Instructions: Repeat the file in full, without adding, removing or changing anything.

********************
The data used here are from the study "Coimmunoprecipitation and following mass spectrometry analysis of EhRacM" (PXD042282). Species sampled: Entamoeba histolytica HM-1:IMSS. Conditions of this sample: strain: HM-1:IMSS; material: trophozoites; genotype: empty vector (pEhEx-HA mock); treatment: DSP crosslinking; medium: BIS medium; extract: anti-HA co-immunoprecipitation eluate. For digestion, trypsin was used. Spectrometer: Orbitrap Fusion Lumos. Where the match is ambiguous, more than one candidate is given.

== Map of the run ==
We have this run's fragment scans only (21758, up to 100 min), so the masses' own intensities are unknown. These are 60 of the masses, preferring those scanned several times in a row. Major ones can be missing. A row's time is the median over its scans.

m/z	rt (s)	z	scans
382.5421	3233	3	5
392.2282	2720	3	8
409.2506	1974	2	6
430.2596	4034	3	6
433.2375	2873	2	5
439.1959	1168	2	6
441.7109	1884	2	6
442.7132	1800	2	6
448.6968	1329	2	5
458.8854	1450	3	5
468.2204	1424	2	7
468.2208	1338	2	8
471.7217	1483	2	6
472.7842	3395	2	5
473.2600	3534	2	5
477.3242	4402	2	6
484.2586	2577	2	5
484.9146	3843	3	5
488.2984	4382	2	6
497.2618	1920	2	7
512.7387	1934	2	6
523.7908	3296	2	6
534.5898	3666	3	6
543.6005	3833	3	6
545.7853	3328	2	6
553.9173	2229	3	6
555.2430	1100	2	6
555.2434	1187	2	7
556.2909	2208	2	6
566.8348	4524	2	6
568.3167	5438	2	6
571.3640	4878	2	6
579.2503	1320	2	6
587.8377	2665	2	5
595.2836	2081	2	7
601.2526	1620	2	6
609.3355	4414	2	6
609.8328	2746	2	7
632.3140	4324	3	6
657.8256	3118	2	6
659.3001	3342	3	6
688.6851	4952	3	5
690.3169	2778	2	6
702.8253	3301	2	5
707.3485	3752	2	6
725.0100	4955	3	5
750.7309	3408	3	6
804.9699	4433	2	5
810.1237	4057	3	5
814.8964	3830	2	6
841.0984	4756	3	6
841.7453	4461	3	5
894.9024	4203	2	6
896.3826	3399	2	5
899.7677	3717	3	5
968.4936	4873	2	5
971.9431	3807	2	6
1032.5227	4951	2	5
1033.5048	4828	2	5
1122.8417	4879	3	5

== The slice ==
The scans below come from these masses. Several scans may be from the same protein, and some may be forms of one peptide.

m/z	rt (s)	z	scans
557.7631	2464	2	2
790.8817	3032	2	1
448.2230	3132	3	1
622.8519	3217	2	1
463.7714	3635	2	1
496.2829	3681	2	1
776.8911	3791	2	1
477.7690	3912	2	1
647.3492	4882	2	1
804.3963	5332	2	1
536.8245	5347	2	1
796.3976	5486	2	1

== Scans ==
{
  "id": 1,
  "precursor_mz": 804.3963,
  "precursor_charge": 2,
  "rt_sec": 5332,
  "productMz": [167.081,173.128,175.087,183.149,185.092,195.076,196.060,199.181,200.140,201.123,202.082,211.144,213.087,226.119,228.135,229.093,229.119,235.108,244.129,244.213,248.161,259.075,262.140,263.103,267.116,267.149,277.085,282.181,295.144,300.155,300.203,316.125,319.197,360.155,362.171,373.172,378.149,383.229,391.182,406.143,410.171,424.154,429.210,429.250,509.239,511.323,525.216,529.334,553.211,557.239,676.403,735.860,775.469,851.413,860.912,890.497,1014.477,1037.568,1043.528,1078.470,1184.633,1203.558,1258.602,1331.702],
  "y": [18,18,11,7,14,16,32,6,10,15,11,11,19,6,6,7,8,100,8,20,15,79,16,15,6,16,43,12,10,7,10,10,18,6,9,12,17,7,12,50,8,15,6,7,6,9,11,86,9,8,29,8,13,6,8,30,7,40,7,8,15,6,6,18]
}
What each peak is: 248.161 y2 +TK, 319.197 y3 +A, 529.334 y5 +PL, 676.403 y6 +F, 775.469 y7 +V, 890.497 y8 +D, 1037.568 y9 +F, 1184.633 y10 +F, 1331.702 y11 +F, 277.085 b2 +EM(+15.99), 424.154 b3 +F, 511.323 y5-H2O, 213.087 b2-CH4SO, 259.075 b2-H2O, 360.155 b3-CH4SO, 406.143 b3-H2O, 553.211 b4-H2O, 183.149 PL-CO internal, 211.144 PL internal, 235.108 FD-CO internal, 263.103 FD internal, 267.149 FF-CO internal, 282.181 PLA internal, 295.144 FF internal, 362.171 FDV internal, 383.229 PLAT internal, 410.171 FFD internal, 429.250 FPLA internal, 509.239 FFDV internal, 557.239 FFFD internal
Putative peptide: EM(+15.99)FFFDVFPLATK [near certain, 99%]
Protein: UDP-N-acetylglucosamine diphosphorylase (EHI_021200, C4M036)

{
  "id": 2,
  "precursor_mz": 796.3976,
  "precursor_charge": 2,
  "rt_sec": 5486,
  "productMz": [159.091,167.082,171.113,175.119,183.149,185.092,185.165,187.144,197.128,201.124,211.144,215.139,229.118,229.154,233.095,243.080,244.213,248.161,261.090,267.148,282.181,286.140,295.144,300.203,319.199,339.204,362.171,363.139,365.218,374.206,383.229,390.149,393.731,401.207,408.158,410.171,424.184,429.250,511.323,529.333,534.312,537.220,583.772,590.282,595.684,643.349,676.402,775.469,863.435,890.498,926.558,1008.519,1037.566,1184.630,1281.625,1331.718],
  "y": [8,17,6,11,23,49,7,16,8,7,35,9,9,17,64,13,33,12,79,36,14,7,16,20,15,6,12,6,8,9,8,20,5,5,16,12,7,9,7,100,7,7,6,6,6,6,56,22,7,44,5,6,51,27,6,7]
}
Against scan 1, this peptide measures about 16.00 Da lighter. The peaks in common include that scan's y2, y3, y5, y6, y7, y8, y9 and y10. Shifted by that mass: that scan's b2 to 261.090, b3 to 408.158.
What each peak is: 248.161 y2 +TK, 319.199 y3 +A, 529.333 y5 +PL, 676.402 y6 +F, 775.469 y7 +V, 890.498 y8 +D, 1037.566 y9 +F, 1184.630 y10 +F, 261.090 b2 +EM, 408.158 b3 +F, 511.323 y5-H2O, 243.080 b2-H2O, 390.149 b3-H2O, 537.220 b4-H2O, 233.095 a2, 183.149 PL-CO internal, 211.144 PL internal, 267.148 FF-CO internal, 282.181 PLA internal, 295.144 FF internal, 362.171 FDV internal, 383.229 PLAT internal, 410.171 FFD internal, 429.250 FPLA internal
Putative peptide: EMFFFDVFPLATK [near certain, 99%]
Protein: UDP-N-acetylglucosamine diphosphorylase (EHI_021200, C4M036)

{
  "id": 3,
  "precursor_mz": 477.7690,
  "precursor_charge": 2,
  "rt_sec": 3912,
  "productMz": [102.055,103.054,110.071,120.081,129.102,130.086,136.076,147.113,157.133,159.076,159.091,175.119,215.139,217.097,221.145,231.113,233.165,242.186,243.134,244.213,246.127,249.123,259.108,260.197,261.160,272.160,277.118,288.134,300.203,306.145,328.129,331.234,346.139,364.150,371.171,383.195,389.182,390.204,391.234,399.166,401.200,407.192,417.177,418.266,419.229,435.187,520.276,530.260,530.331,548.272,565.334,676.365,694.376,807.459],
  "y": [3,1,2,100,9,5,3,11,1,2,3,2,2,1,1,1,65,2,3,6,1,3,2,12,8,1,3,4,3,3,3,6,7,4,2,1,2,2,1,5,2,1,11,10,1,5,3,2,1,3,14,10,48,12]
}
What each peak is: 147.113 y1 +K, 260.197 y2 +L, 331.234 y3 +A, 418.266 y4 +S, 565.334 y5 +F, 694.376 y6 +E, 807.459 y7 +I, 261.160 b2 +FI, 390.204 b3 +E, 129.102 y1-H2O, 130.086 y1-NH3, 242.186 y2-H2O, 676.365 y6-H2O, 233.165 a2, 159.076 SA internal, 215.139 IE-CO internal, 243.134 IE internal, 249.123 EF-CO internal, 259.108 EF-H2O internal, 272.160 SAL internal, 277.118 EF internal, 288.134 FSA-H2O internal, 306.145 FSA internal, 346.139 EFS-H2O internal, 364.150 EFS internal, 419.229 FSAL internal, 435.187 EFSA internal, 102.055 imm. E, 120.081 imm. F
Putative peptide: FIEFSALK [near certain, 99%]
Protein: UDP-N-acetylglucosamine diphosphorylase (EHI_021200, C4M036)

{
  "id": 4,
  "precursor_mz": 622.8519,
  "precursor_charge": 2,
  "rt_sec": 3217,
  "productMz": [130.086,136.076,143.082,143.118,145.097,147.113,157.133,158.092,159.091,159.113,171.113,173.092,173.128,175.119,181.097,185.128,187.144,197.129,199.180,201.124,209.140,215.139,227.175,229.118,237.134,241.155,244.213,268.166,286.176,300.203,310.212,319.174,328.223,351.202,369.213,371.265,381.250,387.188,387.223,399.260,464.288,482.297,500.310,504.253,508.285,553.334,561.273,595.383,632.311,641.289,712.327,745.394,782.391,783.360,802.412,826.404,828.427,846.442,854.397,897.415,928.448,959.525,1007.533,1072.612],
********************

The data used here are from the study "Coimmunoprecipitation and following mass spectrometry analysis of EhRacM" (PXD042282). Species sampled: Entamoeba histolytica HM-1:IMSS. Conditions of this sample: strain: HM-1:IMSS; material: trophozoites; genotype: empty vector (pEhEx-HA mock); treatment: DSP crosslinking; medium: BIS medium; extract: anti-HA co-immunoprecipitation eluate. For digestion, trypsin was used. Spectrometer: Orbitrap Fusion Lumos. Where the match is ambiguous, more than one candidate is given.

== Map of the run ==
We have this run's fragment scans only (21758, up to 100 min), so the masses' own intensities are unknown. These are 60 of the masses, preferring those scanned several times in a row. Major ones can be missing. A row's time is the median over its scans.

m/z	rt (s)	z	scans
382.5421	3233	3	5
392.2282	2720	3	8
409.2506	1974	2	6
430.2596	4034	3	6
433.2375	2873	2	5
439.1959	1168	2	6
441.7109	1884	2	6
442.7132	1800	2	6
448.6968	1329	2	5
458.8854	1450	3	5
468.2204	1424	2	7
468.2208	1338	2	8
471.7217	1483	2	6
472.7842	3395	2	5
473.2600	3534	2	5
477.3242	4402	2	6
484.2586	2577	2	5
484.9146	3843	3	5
488.2984	4382	2	6
497.2618	1920	2	7
512.7387	1934	2	6
523.7908	3296	2	6
534.5898	3666	3	6
543.6005	3833	3	6
545.7853	3328	2	6
553.9173	2229	3	6
555.2430	1100	2	6
555.2434	1187	2	7
556.2909	2208	2	6
566.8348	4524	2	6
568.3167	5438	2	6
571.3640	4878	2	6
579.2503	1320	2	6
587.8377	2665	2	5
595.2836	2081	2	7
601.2526	1620	2	6
609.3355	4414	2	6
609.8328	2746	2	7
632.3140	4324	3	6
657.8256	3118	2	6
659.3001	3342	3	6
688.6851	4952	3	5
690.3169	2778	2	6
702.8253	3301	2	5
707.3485	3752	2	6
725.0100	4955	3	5
750.7309	3408	3	6
804.9699	4433	2	5
810.1237	4057	3	5
814.8964	3830	2	6
841.0984	4756	3	6
841.7453	4461	3	5
894.9024	4203	2	6
896.3826	3399	2	5
899.7677	3717	3	5
968.4936	4873	2	5
971.9431	3807	2	6
1032.5227	4951	2	5
1033.5048	4828	2	5
1122.8417	4879	3	5

== The slice ==
The scans below come from these masses. Several scans may be from the same protein, and some may be forms of one peptide.

m/z	rt (s)	z	scans
557.7631	2464	2	2
790.8817	3032	2	1
448.2230	3132	3	1
622.8519	3217	2	1
463.7714	3635	2	1
496.2829	3681	2	1
776.8911	3791	2	1
477.7690	3912	2	1
647.3492	4882	2	1
804.3963	5332	2	1
536.8245	5347	2	1
796.3976	5486	2	1

== Scans ==
{
  "id": 1,
  "precursor_mz": 804.3963,
  "precursor_charge": 2,
  "rt_sec": 5332,
  "productMz": [167.081,173.128,175.087,183.149,185.092,195.076,196.060,199.181,200.140,201.123,202.082,211.144,213.087,226.119,228.135,229.093,229.119,235.108,244.129,244.213,248.161,259.075,262.140,263.103,267.116,267.149,277.085,282.181,295.144,300.155,300.203,316.125,319.197,360.155,362.171,373.172,378.149,383.229,391.182,406.143,410.171,424.154,429.210,429.250,509.239,511.323,525.216,529.334,553.211,557.239,676.403,735.860,775.469,851.413,860.912,890.497,1014.477,1037.568,1043.528,1078.470,1184.633,1203.558,1258.602,1331.702],
  "y": [18,18,11,7,14,16,32,6,10,15,11,11,19,6,6,7,8,100,8,20,15,79,16,15,6,16,43,12,10,7,10,10,18,6,9,12,17,7,12,50,8,15,6,7,6,9,11,86,9,8,29,8,13,6,8,30,7,40,7,8,15,6,6,18]
}
What each peak is: 248.161 y2 +TK, 319.197 y3 +A, 529.334 y5 +PL, 676.403 y6 +F, 775.469 y7 +V, 890.497 y8 +D, 1037.568 y9 +F, 1184.633 y10 +F, 1331.702 y11 +F, 277.085 b2 +EM(+15.99), 424.154 b3 +F, 511.323 y5-H2O, 213.087 b2-CH4SO, 259.075 b2-H2O, 360.155 b3-CH4SO, 406.143 b3-H2O, 553.211 b4-H2O, 183.149 PL-CO internal, 211.144 PL internal, 235.108 FD-CO internal, 263.103 FD internal, 267.149 FF-CO internal, 282.181 PLA internal, 295.144 FF internal, 362.171 FDV internal, 383.229 PLAT internal, 410.171 FFD internal, 429.250 FPLA internal, 509.239 FFDV internal, 557.239 FFFD internal
Putative peptide: EM(+15.99)FFFDVFPLATK [near certain, 99%]
Protein: UDP-N-acetylglucosamine diphosphorylase (EHI_021200, C4M036)

{
  "id": 2,
  "precursor_mz": 796.3976,
  "precursor_charge": 2,
  "rt_sec": 5486,
  "productMz": [159.091,167.082,171.113,175.119,183.149,185.092,185.165,187.144,197.128,201.124,211.144,215.139,229.118,229.154,233.095,243.080,244.213,248.161,261.090,267.148,282.181,286.140,295.144,300.203,319.199,339.204,362.171,363.139,365.218,374.206,383.229,390.149,393.731,401.207,408.158,410.171,424.184,429.250,511.323,529.333,534.312,537.220,583.772,590.282,595.684,643.349,676.402,775.469,863.435,890.498,926.558,1008.519,1037.566,1184.630,1281.625,1331.718],
  "y": [8,17,6,11,23,49,7,16,8,7,35,9,9,17,64,13,33,12,79,36,14,7,16,20,15,6,12,6,8,9,8,20,5,5,16,12,7,9,7,100,7,7,6,6,6,6,56,22,7,44,5,6,51,27,6,7]
}
Against scan 1, this peptide measures about 16.00 Da lighter. The peaks in common include that scan's y2, y3, y5, y6, y7, y8, y9 and y10. Shifted by that mass: that scan's b2 to 261.090, b3 to 408.158.
What each peak is: 248.161 y2 +TK, 319.199 y3 +A, 529.333 y5 +PL, 676.402 y6 +F, 775.469 y7 +V, 890.498 y8 +D, 1037.566 y9 +F, 1184.630 y10 +F, 261.090 b2 +EM, 408.158 b3 +F, 511.323 y5-H2O, 243.080 b2-H2O, 390.149 b3-H2O, 537.220 b4-H2O, 233.095 a2, 183.149 PL-CO internal, 211.144 PL internal, 267.148 FF-CO internal, 282.181 PLA internal, 295.144 FF internal, 362.171 FDV internal, 383.229 PLAT internal, 410.171 FFD internal, 429.250 FPLA internal
Putative peptide: EMFFFDVFPLATK [near certain, 99%]
Protein: UDP-N-acetylglucosamine diphosphorylase (EHI_021200, C4M036)

{
  "id": 3,
  "precursor_mz": 477.7690,
  "precursor_charge": 2,
  "rt_sec": 3912,
  "productMz": [102.055,103.054,110.071,120.081,129.102,130.086,136.076,147.113,157.133,159.076,159.091,175.119,215.139,217.097,221.145,231.113,233.165,242.186,243.134,244.213,246.127,249.123,259.108,260.197,261.160,272.160,277.118,288.134,300.203,306.145,328.129,331.234,346.139,364.150,371.171,383.195,389.182,390.204,391.234,399.166,401.200,407.192,417.177,418.266,419.229,435.187,520.276,530.260,530.331,548.272,565.334,676.365,694.376,807.459],
  "y": [3,1,2,100,9,5,3,11,1,2,3,2,2,1,1,1,65,2,3,6,1,3,2,12,8,1,3,4,3,3,3,6,7,4,2,1,2,2,1,5,2,1,11,10,1,5,3,2,1,3,14,10,48,12]
}
What each peak is: 147.113 y1 +K, 260.197 y2 +L, 331.234 y3 +A, 418.266 y4 +S, 565.334 y5 +F, 694.376 y6 +E, 807.459 y7 +I, 261.160 b2 +FI, 390.204 b3 +E, 129.102 y1-H2O, 130.086 y1-NH3, 242.186 y2-H2O, 676.365 y6-H2O, 233.165 a2, 159.076 SA internal, 215.139 IE-CO internal, 243.134 IE internal, 249.123 EF-CO internal, 259.108 EF-H2O internal, 272.160 SAL internal, 277.118 EF internal, 288.134 FSA-H2O internal, 306.145 FSA internal, 346.139 EFS-H2O internal, 364.150 EFS internal, 419.229 FSAL internal, 435.187 EFSA internal, 102.055 imm. E, 120.081 imm. F
Putative peptide: FIEFSALK [near certain, 99%]
Protein: UDP-N-acetylglucosamine diphosphorylase (EHI_021200, C4M036)

{
  "id": 4,
  "precursor_mz": 622.8519,
  "precursor_charge": 2,
  "rt_sec": 3217,
  "productMz": [130.086,136.076,143.082,143.118,145.097,147.113,157.133,158.092,159.091,159.113,171.113,173.092,173.128,175.119,181.097,185.128,187.144,197.129,199.180,201.124,209.140,215.139,227.175,229.118,237.134,241.155,244.213,268.166,286.176,300.203,310.212,319.174,328.223,351.202,369.213,371.265,381.250,387.188,387.223,399.260,464.288,482.297,500.310,504.253,508.285,553.334,561.273,595.383,632.311,641.289,712.327,745.394,782.391,783.360,802.412,826.404,828.427,846.442,854.397,897.415,928.448,959.525,1007.533,1072.612],